Business Briefs
Reported by Star-Bulletin staff & wire

Friday, September 21, 2001

Hawaii radio stations settle defamation lawsuit

Cox Radio Hawaii, doing business as KXME "Xtreme" 104.3 FM, has settled a defamation lawsuit against New Wave Broadcasting LP, doing business as KDDB "Da Bomb" 102.7 FM, but details are being withheld.

But as part of the settlement, New Wave and KDDB radio station acknowledged making misleading broadcasts which put KXME in a false light and hurt its reputation, the settlement says.

New Wave and KDDB apologized.

The suit alleged that disc jockeys at KDDB made on-air remarks that KXME lied about reasons for the cancellation of a June concert by hip-hop group DMX.

Neither Cox Radio Hawaii Vice President and General Manager Austin Vali nor company attorney Jeff Portnoy would comment on the settlement.

New Wave officials did not return messages seeking comment.

GE says it's on track for double-digit earnings

NEW YORK >> General Electric Co. today said it was on track to deliver double-digit earnings growth this year, despite a looming recession and pressure on its insurance and aerospace businesses after last week's attacks in the United States.

Jeff Immelt, in his first meeting with the financial community since succeeding the legendary Jack Welch as chief executive, was quick to assure Wall Street that GE would continue to deliver on its long track record of steady profit growth.

It was one of the first major U.S. corporate gatherings since hijacked airliners killed thousands in destroying the World Trade Center in New York and damaging the Pentagon on Sept. 11.

The financial community cheered Immelt's presentation, saying it answered investors' concerns about GE's exposure to both the economy and the attacks.

"It's a very tough time, but we're working through this, and the company's in great shape," Immelt said. "It's the visibility. It's the consistency. We know how to manage for the long-term."

GE shares closed up 93 cents, or 3 percent, to $31.30 after falling as much as 5.5 percent in early trading.

Businesses can e-mail IRS with questions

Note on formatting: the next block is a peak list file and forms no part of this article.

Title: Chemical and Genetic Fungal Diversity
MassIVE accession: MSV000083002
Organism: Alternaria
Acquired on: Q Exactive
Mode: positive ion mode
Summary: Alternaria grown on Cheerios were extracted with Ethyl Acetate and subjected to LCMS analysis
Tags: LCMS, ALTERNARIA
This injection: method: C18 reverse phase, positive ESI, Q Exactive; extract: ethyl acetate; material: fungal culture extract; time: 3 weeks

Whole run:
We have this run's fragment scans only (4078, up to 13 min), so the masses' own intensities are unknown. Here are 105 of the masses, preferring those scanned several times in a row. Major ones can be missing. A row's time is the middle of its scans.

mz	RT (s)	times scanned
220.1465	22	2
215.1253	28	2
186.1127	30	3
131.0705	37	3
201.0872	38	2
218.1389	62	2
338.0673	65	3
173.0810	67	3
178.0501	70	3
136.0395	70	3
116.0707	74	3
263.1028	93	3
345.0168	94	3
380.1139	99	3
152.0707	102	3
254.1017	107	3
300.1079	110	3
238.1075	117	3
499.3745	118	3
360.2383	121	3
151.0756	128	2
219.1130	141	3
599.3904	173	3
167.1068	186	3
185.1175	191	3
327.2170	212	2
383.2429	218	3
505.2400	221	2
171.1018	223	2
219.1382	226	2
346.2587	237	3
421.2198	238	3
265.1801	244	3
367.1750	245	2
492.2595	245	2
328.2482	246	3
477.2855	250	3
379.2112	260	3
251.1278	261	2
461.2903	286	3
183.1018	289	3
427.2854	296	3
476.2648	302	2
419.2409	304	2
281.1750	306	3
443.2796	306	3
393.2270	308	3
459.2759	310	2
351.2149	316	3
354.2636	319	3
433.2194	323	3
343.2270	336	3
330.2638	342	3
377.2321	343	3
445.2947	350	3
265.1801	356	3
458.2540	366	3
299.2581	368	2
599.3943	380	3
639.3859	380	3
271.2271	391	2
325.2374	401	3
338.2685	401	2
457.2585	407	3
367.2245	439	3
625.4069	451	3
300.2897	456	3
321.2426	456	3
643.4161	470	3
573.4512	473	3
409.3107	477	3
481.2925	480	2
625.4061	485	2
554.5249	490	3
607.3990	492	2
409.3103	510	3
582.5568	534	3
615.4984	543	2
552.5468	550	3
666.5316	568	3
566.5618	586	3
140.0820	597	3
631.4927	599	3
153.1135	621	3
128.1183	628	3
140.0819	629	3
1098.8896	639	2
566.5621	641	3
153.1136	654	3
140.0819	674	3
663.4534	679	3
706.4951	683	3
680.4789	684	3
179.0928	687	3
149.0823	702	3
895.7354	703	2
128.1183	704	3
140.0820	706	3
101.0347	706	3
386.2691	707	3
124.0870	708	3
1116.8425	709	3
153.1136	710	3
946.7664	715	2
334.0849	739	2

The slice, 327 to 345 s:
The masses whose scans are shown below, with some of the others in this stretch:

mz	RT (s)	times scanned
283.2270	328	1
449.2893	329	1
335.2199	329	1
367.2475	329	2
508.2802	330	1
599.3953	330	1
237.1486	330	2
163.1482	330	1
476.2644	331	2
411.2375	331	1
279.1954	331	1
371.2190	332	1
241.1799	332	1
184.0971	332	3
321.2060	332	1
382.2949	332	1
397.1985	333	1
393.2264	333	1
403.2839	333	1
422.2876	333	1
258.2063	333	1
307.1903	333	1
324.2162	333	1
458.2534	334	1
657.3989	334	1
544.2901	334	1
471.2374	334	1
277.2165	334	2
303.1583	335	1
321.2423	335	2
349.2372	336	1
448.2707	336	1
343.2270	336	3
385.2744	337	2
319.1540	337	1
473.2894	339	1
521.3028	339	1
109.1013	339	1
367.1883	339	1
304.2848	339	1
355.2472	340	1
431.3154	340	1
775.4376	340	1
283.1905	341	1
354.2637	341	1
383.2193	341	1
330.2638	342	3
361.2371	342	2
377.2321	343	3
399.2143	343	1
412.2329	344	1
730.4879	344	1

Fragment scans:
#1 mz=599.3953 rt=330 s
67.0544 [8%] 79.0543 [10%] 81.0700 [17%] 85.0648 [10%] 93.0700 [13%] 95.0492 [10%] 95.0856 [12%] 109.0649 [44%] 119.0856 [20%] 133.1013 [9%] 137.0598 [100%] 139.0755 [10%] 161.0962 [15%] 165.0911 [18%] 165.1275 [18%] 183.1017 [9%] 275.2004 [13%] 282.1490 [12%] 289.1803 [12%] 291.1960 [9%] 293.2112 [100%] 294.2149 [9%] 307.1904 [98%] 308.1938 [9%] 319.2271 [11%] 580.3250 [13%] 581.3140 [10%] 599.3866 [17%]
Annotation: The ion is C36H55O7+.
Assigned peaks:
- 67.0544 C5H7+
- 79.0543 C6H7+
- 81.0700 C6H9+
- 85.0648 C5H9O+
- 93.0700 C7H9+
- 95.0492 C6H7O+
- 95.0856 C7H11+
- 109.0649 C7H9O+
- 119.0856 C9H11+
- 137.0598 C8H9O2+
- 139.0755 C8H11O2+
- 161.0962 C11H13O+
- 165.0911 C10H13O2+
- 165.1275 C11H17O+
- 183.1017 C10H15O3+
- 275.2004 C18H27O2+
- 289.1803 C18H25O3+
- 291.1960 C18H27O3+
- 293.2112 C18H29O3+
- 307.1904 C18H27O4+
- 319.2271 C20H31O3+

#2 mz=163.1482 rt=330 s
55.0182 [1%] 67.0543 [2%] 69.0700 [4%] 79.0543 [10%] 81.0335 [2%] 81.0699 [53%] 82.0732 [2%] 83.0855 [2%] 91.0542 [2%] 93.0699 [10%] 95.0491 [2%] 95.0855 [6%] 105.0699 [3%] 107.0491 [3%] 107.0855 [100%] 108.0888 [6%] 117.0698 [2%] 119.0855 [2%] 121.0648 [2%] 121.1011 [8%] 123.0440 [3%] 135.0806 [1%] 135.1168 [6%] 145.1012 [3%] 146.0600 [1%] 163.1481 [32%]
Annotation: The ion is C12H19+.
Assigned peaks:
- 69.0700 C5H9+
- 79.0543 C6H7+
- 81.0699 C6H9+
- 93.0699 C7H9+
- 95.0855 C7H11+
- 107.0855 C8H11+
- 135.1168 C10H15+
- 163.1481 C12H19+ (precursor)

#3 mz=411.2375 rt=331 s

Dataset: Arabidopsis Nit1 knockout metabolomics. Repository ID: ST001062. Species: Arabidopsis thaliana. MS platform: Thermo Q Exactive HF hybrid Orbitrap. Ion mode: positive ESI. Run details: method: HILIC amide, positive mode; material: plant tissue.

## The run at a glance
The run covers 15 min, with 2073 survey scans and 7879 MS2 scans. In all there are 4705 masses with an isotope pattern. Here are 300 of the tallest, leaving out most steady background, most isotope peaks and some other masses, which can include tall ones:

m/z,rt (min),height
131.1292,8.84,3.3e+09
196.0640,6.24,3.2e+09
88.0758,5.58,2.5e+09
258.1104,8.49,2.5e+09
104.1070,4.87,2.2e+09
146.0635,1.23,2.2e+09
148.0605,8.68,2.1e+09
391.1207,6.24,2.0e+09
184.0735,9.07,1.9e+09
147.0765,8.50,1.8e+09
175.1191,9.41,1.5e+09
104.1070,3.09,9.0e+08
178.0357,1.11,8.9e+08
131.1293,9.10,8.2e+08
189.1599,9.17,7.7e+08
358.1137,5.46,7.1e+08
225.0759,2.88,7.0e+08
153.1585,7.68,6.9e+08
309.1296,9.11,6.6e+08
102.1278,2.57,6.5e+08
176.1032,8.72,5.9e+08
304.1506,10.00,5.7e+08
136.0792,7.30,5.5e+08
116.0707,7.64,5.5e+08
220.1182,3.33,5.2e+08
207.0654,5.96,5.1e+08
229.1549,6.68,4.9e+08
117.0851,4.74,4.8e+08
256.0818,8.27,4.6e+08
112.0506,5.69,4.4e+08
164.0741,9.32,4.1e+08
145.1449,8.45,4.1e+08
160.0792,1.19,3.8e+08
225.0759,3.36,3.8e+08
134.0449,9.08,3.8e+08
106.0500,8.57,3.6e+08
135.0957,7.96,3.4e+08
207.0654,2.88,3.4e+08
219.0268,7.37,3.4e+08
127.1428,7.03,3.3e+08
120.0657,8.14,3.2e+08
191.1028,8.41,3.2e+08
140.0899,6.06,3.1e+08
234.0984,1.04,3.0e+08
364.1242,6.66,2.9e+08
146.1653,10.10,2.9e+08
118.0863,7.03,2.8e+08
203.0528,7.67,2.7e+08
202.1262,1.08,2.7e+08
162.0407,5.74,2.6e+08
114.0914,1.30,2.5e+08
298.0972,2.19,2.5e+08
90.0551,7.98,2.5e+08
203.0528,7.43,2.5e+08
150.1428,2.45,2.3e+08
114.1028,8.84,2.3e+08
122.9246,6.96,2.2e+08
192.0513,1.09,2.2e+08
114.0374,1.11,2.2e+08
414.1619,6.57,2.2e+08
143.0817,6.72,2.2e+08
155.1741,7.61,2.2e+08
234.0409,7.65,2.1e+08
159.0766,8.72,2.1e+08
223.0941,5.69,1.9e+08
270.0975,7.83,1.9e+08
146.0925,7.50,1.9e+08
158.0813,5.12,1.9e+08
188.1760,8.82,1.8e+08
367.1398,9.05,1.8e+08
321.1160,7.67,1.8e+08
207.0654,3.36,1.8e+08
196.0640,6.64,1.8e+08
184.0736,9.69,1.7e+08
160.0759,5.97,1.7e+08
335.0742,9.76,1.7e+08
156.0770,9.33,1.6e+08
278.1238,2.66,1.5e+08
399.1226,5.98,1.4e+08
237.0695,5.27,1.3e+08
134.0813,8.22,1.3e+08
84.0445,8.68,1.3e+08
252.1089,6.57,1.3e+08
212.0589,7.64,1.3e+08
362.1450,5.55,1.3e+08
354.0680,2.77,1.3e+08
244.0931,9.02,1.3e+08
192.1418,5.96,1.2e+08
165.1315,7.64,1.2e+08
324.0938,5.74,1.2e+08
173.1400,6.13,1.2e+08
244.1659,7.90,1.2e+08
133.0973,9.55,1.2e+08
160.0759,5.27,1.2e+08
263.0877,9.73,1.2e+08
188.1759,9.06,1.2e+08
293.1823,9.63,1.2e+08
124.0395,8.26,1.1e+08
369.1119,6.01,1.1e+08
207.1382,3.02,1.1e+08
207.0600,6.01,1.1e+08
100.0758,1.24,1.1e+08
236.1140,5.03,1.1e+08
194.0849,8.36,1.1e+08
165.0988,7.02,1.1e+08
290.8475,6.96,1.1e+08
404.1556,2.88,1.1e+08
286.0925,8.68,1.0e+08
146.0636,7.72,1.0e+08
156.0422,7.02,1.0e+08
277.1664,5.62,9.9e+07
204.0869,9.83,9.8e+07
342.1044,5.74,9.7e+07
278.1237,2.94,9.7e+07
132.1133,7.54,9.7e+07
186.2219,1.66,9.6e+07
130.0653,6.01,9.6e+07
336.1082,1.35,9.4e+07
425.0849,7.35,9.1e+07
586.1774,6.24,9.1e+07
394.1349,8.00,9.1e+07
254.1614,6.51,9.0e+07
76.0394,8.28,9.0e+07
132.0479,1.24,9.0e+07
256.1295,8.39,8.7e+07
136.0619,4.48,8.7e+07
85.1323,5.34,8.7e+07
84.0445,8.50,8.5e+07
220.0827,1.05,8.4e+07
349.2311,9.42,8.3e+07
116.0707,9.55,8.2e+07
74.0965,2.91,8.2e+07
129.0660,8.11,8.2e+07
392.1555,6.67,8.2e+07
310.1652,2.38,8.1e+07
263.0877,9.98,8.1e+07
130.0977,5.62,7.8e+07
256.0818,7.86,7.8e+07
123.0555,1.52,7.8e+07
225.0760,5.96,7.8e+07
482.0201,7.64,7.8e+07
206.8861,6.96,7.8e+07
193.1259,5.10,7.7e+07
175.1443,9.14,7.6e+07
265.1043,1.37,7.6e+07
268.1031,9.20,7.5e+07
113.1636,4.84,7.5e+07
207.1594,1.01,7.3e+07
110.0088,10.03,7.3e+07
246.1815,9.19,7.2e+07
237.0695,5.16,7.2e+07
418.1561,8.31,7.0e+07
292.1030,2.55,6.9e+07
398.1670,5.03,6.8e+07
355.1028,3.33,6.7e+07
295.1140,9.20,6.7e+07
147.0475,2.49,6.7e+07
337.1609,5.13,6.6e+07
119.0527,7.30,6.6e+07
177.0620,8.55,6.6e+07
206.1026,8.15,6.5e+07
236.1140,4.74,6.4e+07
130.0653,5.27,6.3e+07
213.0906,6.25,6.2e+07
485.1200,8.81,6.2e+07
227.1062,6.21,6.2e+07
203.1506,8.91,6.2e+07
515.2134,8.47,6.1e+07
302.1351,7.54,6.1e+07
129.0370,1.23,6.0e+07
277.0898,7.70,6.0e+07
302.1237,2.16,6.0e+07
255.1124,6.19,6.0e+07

The Internal Revenue Service has set up an e-mail address to field questions from companies affected by last week's terrorist attacks.

The IRS sent out two notices (2001-61 and 2001-63) explaining the extensions and other tax relief available to those affected by the Sept. 11 attacks.

Questions not answered by those notices can be e-mailed to The notices themselves are available at

Disney boardroom is not happiest place on Earth

New York >> Texas billionaire Sid Richardson Bass and his family sold $2 billion worth of Walt Disney Co. shares, in part to cover losses on other investments from the market fallout since last week's terrorist attacks.

The Basses sold the 135 million-share block at an estimated 22 percent discount to yesterday's closing price. Entertainment company Disney said it bought 50 million of the shares, which dropped 8.2 percent to their lowest level in six and a half years. Goldman, Sachs & Co. resold the remaining 85 million shares to other investors. Disney's stock, which lost $1.52 yesterday, rebounded 89 cents to $17.87 today on the New York Stock Exchange. The plunge in stock prices this week probably will cause more investors to sell shares, money managers say.

"If the market continues to go down dramatically, certainly this type of transaction could occur again with other large investors," said Angela Kohler, manager of the $600 million Federated Large Cap Growth Fund, which owns Disney shares.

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